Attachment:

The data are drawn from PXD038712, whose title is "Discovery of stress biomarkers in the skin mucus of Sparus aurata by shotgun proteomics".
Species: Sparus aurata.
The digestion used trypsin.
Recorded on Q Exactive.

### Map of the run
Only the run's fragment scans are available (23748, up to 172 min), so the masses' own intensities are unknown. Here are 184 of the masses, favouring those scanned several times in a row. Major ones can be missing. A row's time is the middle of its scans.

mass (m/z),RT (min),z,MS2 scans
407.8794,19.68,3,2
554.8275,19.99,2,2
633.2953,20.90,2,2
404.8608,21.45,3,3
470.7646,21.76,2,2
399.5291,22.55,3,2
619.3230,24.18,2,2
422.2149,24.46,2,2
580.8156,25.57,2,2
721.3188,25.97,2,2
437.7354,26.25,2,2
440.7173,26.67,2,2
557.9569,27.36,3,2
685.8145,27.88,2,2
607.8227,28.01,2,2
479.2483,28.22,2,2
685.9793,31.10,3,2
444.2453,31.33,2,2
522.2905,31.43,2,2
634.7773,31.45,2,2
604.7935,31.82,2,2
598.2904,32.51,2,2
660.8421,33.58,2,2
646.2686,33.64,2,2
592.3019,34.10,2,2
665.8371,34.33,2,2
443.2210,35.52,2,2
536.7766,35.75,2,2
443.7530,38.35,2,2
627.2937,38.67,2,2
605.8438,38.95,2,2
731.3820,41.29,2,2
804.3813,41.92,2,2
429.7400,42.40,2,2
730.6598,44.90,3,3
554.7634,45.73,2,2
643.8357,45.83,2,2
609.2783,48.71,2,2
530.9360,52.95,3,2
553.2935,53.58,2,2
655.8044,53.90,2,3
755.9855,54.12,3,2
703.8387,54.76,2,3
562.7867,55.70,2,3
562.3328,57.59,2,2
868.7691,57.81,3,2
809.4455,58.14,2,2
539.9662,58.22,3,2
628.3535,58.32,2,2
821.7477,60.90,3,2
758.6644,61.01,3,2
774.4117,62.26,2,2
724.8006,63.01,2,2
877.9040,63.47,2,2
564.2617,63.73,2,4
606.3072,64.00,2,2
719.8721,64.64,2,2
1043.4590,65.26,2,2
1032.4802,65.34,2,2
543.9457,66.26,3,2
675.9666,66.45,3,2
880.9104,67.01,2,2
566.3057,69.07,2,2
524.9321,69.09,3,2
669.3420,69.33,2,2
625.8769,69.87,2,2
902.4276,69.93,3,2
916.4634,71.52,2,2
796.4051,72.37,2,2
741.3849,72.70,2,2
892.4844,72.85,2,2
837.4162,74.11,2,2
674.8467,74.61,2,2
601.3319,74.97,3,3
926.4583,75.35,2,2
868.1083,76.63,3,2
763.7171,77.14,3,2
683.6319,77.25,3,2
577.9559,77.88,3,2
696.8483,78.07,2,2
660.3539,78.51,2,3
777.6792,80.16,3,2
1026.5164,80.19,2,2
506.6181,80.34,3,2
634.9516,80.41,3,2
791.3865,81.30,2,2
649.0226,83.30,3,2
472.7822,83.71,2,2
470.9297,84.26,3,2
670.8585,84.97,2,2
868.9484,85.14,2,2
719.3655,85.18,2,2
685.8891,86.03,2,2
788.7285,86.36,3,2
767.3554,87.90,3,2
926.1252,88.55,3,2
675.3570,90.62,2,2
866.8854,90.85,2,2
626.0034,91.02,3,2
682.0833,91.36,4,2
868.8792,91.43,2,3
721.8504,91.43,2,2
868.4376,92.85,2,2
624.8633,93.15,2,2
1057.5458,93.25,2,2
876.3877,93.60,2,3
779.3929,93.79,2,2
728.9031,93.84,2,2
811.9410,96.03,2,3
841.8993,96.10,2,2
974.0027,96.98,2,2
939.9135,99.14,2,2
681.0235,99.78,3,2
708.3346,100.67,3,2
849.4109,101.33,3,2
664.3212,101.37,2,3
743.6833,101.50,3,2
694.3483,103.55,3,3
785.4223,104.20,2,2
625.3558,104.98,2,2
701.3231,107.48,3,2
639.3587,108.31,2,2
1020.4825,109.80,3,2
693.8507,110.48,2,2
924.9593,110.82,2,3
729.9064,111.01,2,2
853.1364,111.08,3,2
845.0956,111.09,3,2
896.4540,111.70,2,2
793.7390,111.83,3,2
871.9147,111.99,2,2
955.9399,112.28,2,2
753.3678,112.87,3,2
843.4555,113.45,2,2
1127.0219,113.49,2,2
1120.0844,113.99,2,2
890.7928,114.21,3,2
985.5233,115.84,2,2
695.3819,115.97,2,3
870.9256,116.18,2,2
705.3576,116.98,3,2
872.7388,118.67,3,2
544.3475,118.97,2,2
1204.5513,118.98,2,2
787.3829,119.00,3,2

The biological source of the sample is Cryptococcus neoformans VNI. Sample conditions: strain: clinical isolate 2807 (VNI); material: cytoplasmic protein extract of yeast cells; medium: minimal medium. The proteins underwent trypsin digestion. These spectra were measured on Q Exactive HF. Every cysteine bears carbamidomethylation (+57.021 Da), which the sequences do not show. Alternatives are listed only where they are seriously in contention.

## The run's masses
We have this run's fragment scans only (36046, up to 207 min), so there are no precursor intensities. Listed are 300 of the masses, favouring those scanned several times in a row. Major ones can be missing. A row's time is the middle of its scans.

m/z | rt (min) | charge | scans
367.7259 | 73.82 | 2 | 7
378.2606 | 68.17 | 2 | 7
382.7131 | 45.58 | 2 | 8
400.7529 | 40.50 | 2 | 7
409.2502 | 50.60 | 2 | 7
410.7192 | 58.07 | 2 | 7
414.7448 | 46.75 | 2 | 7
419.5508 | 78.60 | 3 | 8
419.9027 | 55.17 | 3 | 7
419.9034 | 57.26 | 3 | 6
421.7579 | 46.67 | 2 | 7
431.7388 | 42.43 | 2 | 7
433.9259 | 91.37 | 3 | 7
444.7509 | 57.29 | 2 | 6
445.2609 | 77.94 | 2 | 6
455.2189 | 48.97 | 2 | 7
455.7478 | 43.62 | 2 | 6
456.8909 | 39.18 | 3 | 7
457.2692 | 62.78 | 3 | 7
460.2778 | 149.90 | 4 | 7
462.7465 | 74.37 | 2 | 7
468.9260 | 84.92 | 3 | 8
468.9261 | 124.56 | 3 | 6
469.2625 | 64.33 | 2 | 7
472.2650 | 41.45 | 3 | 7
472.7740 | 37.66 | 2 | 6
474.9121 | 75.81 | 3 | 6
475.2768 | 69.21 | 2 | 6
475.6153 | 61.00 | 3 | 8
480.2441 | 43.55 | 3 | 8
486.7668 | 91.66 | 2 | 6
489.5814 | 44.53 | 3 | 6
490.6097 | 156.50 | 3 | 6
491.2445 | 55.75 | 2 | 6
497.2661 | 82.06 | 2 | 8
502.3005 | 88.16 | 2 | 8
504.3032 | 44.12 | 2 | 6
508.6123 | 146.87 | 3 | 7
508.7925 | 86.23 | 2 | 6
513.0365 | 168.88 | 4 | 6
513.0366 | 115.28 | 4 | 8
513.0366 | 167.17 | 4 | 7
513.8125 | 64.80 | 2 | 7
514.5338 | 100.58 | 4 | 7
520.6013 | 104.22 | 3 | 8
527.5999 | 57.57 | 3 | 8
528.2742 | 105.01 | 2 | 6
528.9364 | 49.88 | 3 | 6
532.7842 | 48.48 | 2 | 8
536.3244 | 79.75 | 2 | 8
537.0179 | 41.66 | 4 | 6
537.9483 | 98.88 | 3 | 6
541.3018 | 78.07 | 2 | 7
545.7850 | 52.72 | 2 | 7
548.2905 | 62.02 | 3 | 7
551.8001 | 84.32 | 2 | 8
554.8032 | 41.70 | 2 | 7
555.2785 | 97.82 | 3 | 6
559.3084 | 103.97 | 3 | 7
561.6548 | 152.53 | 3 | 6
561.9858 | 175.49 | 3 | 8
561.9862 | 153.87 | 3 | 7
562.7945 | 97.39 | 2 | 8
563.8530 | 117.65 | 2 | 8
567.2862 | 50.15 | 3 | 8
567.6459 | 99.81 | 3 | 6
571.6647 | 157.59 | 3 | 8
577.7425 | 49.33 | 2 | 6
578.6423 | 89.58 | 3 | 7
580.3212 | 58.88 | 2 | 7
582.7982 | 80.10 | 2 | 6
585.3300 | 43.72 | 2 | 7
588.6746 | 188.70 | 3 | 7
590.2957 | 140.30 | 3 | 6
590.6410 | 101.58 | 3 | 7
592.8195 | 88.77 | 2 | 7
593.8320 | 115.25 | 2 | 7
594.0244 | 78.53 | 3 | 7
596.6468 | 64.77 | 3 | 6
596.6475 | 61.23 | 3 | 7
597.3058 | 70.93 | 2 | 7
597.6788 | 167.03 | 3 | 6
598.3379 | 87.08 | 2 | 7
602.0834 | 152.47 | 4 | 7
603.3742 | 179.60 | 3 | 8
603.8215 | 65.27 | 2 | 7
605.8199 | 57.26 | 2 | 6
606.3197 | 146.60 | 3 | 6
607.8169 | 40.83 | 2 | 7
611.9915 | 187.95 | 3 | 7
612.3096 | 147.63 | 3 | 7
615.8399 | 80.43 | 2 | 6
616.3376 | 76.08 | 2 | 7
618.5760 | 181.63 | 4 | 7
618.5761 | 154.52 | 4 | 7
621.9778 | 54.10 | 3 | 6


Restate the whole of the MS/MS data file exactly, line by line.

The data are drawn from PXD038712, whose title is "Discovery of stress biomarkers in the skin mucus of Sparus aurata by shotgun proteomics".
Species: Sparus aurata.
The digestion used trypsin.
Recorded on Q Exactive.

### Map of the run
Only the run's fragment scans are available (23748, up to 172 min), so the masses' own intensities are unknown. Here are 184 of the masses, favouring those scanned several times in a row. Major ones can be missing. A row's time is the middle of its scans.

mass (m/z),RT (min),z,MS2 scans
407.8794,19.68,3,2
554.8275,19.99,2,2
633.2953,20.90,2,2
404.8608,21.45,3,3
470.7646,21.76,2,2
399.5291,22.55,3,2
619.3230,24.18,2,2
422.2149,24.46,2,2
580.8156,25.57,2,2
721.3188,25.97,2,2
437.7354,26.25,2,2
440.7173,26.67,2,2
557.9569,27.36,3,2
685.8145,27.88,2,2
607.8227,28.01,2,2
479.2483,28.22,2,2
685.9793,31.10,3,2
444.2453,31.33,2,2
522.2905,31.43,2,2
634.7773,31.45,2,2
604.7935,31.82,2,2
598.2904,32.51,2,2
660.8421,33.58,2,2
646.2686,33.64,2,2
592.3019,34.10,2,2
665.8371,34.33,2,2
443.2210,35.52,2,2
536.7766,35.75,2,2
443.7530,38.35,2,2
627.2937,38.67,2,2
605.8438,38.95,2,2
731.3820,41.29,2,2
804.3813,41.92,2,2
429.7400,42.40,2,2
730.6598,44.90,3,3
554.7634,45.73,2,2
643.8357,45.83,2,2
609.2783,48.71,2,2
530.9360,52.95,3,2
553.2935,53.58,2,2
655.8044,53.90,2,3
755.9855,54.12,3,2
703.8387,54.76,2,3
562.7867,55.70,2,3
562.3328,57.59,2,2
868.7691,57.81,3,2
809.4455,58.14,2,2
539.9662,58.22,3,2
628.3535,58.32,2,2
821.7477,60.90,3,2
758.6644,61.01,3,2
774.4117,62.26,2,2
724.8006,63.01,2,2
877.9040,63.47,2,2
564.2617,63.73,2,4
606.3072,64.00,2,2
719.8721,64.64,2,2
1043.4590,65.26,2,2
1032.4802,65.34,2,2
543.9457,66.26,3,2
675.9666,66.45,3,2
880.9104,67.01,2,2
566.3057,69.07,2,2
524.9321,69.09,3,2
669.3420,69.33,2,2
625.8769,69.87,2,2
902.4276,69.93,3,2
916.4634,71.52,2,2
796.4051,72.37,2,2
741.3849,72.70,2,2
892.4844,72.85,2,2
837.4162,74.11,2,2
674.8467,74.61,2,2
601.3319,74.97,3,3
926.4583,75.35,2,2
868.1083,76.63,3,2
763.7171,77.14,3,2
683.6319,77.25,3,2
577.9559,77.88,3,2
696.8483,78.07,2,2
660.3539,78.51,2,3
777.6792,80.16,3,2
1026.5164,80.19,2,2
506.6181,80.34,3,2
634.9516,80.41,3,2
791.3865,81.30,2,2
649.0226,83.30,3,2
472.7822,83.71,2,2
470.9297,84.26,3,2
670.8585,84.97,2,2
868.9484,85.14,2,2
719.3655,85.18,2,2
685.8891,86.03,2,2
788.7285,86.36,3,2
767.3554,87.90,3,2
926.1252,88.55,3,2
675.3570,90.62,2,2
866.8854,90.85,2,2
626.0034,91.02,3,2
682.0833,91.36,4,2
868.8792,91.43,2,3
721.8504,91.43,2,2
868.4376,92.85,2,2
624.8633,93.15,2,2
1057.5458,93.25,2,2
876.3877,93.60,2,3
779.3929,93.79,2,2
728.9031,93.84,2,2
811.9410,96.03,2,3
841.8993,96.10,2,2
974.0027,96.98,2,2
939.9135,99.14,2,2
681.0235,99.78,3,2
708.3346,100.67,3,2
849.4109,101.33,3,2
664.3212,101.37,2,3
743.6833,101.50,3,2
694.3483,103.55,3,3
785.4223,104.20,2,2
625.3558,104.98,2,2
701.3231,107.48,3,2
639.3587,108.31,2,2
1020.4825,109.80,3,2
693.8507,110.48,2,2
924.9593,110.82,2,3
729.9064,111.01,2,2
853.1364,111.08,3,2
845.0956,111.09,3,2
896.4540,111.70,2,2
793.7390,111.83,3,2
871.9147,111.99,2,2
955.9399,112.28,2,2
753.3678,112.87,3,2
843.4555,113.45,2,2
1127.0219,113.49,2,2
1120.0844,113.99,2,2
890.7928,114.21,3,2
985.5233,115.84,2,2
695.3819,115.97,2,3
870.9256,116.18,2,2
705.3576,116.98,3,2
872.7388,118.67,3,2
544.3475,118.97,2,2
1204.5513,118.98,2,2
787.3829,119.00,3,2

The biological source of the sample is Cryptococcus neoformans VNI. Sample conditions: strain: clinical isolate 2807 (VNI); material: cytoplasmic protein extract of yeast cells; medium: minimal medium. The proteins underwent trypsin digestion. These spectra were measured on Q Exactive HF. Every cysteine bears carbamidomethylation (+57.021 Da), which the sequences do not show. Alternatives are listed only where they are seriously in contention.

## The run's masses
We have this run's fragment scans only (36046, up to 207 min), so there are no precursor intensities. Listed are 300 of the masses, favouring those scanned several times in a row. Major ones can be missing. A row's time is the middle of its scans.

m/z | rt (min) | charge | scans
367.7259 | 73.82 | 2 | 7
378.2606 | 68.17 | 2 | 7
382.7131 | 45.58 | 2 | 8
400.7529 | 40.50 | 2 | 7
409.2502 | 50.60 | 2 | 7
410.7192 | 58.07 | 2 | 7
414.7448 | 46.75 | 2 | 7
419.5508 | 78.60 | 3 | 8
419.9027 | 55.17 | 3 | 7
419.9034 | 57.26 | 3 | 6
421.7579 | 46.67 | 2 | 7
431.7388 | 42.43 | 2 | 7
433.9259 | 91.37 | 3 | 7
444.7509 | 57.29 | 2 | 6
445.2609 | 77.94 | 2 | 6
455.2189 | 48.97 | 2 | 7
455.7478 | 43.62 | 2 | 6
456.8909 | 39.18 | 3 | 7
457.2692 | 62.78 | 3 | 7
460.2778 | 149.90 | 4 | 7
462.7465 | 74.37 | 2 | 7
468.9260 | 84.92 | 3 | 8
468.9261 | 124.56 | 3 | 6
469.2625 | 64.33 | 2 | 7
472.2650 | 41.45 | 3 | 7
472.7740 | 37.66 | 2 | 6
474.9121 | 75.81 | 3 | 6
475.2768 | 69.21 | 2 | 6
475.6153 | 61.00 | 3 | 8
480.2441 | 43.55 | 3 | 8
486.7668 | 91.66 | 2 | 6
489.5814 | 44.53 | 3 | 6
490.6097 | 156.50 | 3 | 6
491.2445 | 55.75 | 2 | 6
497.2661 | 82.06 | 2 | 8
502.3005 | 88.16 | 2 | 8
504.3032 | 44.12 | 2 | 6
508.6123 | 146.87 | 3 | 7
508.7925 | 86.23 | 2 | 6
513.0365 | 168.88 | 4 | 6
513.0366 | 115.28 | 4 | 8
513.0366 | 167.17 | 4 | 7
513.8125 | 64.80 | 2 | 7
514.5338 | 100.58 | 4 | 7
520.6013 | 104.22 | 3 | 8
527.5999 | 57.57 | 3 | 8
528.2742 | 105.01 | 2 | 6
528.9364 | 49.88 | 3 | 6
532.7842 | 48.48 | 2 | 8
536.3244 | 79.75 | 2 | 8
537.0179 | 41.66 | 4 | 6
537.9483 | 98.88 | 3 | 6
541.3018 | 78.07 | 2 | 7
545.7850 | 52.72 | 2 | 7
548.2905 | 62.02 | 3 | 7
551.8001 | 84.32 | 2 | 8
554.8032 | 41.70 | 2 | 7
555.2785 | 97.82 | 3 | 6
559.3084 | 103.97 | 3 | 7
561.6548 | 152.53 | 3 | 6
561.9858 | 175.49 | 3 | 8
561.9862 | 153.87 | 3 | 7
562.7945 | 97.39 | 2 | 8
563.8530 | 117.65 | 2 | 8
567.2862 | 50.15 | 3 | 8
567.6459 | 99.81 | 3 | 6
571.6647 | 157.59 | 3 | 8
577.7425 | 49.33 | 2 | 6
578.6423 | 89.58 | 3 | 7
580.3212 | 58.88 | 2 | 7
582.7982 | 80.10 | 2 | 6
585.3300 | 43.72 | 2 | 7
588.6746 | 188.70 | 3 | 7
590.2957 | 140.30 | 3 | 6
590.6410 | 101.58 | 3 | 7
592.8195 | 88.77 | 2 | 7
593.8320 | 115.25 | 2 | 7
594.0244 | 78.53 | 3 | 7
596.6468 | 64.77 | 3 | 6
596.6475 | 61.23 | 3 | 7
597.3058 | 70.93 | 2 | 7
597.6788 | 167.03 | 3 | 6
598.3379 | 87.08 | 2 | 7
602.0834 | 152.47 | 4 | 7
603.3742 | 179.60 | 3 | 8
603.8215 | 65.27 | 2 | 7
605.8199 | 57.26 | 2 | 6
606.3197 | 146.60 | 3 | 6
607.8169 | 40.83 | 2 | 7
611.9915 | 187.95 | 3 | 7
612.3096 | 147.63 | 3 | 7
615.8399 | 80.43 | 2 | 6
616.3376 | 76.08 | 2 | 7
618.5760 | 181.63 | 4 | 7
618.5761 | 154.52 | 4 | 7
621.9778 | 54.10 | 3 | 6